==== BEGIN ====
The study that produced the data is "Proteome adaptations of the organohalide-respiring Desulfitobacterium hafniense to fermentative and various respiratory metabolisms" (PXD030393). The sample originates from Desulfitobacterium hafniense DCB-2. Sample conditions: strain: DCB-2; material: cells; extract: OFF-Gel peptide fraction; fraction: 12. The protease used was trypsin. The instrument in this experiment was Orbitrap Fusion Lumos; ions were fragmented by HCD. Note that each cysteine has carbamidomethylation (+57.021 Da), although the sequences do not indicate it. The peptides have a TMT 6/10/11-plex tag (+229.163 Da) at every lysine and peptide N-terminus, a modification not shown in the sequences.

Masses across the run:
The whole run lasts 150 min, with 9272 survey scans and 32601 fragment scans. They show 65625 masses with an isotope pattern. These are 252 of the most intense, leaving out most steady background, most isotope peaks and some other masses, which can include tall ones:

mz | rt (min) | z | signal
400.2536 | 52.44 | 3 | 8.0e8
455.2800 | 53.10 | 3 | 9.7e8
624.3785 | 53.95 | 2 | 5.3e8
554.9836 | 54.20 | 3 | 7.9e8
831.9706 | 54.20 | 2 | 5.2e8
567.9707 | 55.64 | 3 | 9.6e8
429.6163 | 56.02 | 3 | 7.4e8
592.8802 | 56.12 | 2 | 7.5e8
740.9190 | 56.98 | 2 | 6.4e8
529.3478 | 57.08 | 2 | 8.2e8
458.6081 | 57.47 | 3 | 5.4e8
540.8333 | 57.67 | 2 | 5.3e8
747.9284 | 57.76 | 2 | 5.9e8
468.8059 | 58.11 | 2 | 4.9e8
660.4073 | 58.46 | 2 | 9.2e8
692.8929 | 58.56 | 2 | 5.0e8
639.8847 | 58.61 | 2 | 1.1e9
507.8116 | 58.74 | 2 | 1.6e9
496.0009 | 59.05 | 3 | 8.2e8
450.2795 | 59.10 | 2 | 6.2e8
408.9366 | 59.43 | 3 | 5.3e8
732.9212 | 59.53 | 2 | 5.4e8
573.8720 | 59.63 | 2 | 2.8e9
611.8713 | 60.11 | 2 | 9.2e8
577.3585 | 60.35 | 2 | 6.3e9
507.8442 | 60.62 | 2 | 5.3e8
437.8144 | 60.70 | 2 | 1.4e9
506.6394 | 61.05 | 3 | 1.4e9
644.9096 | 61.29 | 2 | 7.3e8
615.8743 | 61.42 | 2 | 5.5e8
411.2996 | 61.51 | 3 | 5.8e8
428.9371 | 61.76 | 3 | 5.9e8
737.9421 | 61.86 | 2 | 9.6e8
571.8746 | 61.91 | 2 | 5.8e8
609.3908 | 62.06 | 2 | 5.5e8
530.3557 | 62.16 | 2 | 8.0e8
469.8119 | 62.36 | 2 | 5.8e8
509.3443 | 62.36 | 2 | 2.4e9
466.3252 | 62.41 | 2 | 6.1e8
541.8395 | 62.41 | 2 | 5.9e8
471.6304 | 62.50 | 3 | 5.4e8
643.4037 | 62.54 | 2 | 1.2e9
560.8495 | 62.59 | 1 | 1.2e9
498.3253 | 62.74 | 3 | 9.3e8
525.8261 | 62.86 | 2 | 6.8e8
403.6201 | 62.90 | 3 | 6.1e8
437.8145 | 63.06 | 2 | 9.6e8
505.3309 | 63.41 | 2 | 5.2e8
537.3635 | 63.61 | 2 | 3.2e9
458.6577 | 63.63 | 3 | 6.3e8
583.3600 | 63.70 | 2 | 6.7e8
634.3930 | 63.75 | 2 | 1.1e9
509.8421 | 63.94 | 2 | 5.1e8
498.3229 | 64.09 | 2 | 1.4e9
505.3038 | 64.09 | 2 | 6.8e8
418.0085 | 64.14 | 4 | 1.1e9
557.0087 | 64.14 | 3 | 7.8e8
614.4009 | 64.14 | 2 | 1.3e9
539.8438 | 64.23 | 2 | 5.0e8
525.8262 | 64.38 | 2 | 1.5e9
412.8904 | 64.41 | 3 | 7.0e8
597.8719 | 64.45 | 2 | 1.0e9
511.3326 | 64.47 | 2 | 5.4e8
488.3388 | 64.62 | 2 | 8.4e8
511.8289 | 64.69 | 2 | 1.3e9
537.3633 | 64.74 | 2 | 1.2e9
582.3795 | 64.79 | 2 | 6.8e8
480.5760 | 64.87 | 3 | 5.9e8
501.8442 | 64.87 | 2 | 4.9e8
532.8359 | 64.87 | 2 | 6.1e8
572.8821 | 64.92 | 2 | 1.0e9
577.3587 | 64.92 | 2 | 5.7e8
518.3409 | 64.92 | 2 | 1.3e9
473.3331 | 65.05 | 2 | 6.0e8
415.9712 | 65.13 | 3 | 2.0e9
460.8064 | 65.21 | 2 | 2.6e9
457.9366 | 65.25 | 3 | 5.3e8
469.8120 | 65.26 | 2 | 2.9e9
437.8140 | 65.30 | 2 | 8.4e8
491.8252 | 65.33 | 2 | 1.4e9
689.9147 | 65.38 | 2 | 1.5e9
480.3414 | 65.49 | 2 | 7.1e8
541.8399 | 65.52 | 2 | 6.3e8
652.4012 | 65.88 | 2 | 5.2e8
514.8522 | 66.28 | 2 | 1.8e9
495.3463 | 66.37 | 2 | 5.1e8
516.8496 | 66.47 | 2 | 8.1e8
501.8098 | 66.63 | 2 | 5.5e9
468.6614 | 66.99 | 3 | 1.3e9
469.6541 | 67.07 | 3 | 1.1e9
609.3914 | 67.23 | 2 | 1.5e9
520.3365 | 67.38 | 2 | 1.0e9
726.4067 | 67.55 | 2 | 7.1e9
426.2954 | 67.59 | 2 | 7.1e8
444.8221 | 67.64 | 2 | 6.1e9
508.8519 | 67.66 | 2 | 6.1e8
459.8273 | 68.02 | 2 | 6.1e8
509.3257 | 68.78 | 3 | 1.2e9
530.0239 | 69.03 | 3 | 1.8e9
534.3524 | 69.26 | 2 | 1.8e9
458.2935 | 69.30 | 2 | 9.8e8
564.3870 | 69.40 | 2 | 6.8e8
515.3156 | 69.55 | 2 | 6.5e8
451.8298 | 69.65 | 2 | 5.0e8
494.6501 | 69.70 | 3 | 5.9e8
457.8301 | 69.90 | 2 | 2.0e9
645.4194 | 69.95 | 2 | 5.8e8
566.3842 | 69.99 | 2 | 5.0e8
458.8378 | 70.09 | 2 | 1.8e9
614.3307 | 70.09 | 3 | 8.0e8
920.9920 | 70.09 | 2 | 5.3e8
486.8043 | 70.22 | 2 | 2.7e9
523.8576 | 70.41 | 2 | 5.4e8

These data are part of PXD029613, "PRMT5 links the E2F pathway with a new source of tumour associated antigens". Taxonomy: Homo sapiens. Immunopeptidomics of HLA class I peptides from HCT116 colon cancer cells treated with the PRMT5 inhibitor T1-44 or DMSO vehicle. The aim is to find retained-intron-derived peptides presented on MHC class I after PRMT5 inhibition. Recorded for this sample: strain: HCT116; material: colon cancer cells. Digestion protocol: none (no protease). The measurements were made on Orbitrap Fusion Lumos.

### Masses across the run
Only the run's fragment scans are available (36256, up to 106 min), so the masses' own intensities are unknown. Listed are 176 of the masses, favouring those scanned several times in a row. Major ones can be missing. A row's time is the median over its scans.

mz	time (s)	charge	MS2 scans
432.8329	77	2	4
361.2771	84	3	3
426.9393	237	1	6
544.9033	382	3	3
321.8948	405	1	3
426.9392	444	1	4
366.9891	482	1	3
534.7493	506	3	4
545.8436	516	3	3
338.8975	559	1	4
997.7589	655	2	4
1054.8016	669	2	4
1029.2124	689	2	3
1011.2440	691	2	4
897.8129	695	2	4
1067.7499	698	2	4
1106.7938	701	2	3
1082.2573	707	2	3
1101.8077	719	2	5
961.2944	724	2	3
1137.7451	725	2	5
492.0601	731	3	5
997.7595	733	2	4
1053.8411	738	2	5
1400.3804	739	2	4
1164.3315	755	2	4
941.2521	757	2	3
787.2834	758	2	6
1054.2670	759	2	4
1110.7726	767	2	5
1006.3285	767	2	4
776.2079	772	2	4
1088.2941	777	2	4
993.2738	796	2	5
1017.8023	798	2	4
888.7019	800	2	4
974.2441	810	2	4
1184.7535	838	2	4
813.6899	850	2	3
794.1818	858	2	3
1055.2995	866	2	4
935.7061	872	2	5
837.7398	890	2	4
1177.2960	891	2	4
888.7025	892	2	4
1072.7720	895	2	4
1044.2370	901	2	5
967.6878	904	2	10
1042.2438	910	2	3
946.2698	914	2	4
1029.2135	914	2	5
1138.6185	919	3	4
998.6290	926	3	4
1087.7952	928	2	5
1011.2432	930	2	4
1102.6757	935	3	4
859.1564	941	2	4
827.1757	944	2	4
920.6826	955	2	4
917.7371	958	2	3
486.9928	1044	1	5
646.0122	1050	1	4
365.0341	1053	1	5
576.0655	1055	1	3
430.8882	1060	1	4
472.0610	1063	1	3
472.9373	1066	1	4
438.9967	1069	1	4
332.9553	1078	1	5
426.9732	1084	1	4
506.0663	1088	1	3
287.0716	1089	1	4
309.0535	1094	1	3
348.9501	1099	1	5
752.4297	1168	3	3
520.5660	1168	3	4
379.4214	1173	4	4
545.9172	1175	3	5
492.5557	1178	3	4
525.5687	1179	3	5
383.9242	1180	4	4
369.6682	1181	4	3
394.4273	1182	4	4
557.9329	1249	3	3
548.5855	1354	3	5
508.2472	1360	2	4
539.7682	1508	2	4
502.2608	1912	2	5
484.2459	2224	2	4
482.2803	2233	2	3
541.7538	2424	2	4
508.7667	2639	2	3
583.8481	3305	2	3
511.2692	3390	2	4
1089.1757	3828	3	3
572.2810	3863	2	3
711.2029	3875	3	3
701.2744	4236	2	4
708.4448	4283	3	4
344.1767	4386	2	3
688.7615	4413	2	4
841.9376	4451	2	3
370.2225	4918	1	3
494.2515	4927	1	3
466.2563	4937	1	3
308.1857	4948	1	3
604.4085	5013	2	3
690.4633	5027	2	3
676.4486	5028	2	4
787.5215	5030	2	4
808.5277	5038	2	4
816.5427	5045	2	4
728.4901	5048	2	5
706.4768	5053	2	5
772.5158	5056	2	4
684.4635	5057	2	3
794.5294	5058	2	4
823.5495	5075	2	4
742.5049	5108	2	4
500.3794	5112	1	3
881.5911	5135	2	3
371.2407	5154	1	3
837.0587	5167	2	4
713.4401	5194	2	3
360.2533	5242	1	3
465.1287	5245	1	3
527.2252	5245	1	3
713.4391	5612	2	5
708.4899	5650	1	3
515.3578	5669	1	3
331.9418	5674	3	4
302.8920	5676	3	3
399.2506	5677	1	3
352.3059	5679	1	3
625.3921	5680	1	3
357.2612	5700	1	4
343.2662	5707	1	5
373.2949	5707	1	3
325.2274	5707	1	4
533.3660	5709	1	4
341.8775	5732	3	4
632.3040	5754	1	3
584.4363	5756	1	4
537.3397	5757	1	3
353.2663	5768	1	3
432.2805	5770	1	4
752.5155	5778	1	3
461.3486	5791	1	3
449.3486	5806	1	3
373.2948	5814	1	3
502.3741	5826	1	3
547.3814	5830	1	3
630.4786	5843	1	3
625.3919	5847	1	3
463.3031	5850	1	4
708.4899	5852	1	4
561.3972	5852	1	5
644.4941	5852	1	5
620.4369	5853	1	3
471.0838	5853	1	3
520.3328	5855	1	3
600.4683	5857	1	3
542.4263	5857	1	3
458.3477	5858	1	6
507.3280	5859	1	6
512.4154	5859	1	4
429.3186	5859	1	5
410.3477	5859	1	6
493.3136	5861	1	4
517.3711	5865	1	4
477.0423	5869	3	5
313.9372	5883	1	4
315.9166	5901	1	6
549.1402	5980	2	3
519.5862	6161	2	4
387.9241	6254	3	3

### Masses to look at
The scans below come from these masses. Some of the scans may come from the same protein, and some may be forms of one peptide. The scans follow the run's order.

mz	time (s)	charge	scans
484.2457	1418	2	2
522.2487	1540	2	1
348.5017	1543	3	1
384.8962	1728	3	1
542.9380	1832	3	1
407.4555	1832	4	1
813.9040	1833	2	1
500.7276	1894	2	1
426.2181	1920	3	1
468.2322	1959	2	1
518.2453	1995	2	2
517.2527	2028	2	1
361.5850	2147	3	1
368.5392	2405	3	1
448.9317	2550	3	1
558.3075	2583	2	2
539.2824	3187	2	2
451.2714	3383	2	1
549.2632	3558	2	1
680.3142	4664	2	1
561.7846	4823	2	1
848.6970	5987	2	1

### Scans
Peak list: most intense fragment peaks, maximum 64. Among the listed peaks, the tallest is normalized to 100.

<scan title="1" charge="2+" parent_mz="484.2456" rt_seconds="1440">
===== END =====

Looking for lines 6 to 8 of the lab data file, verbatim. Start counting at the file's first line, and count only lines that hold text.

455.2800 | 53.10 | 3 | 9.7e8
624.3785 | 53.95 | 2 | 5.3e8
554.9836 | 54.20 | 3 | 7.9e8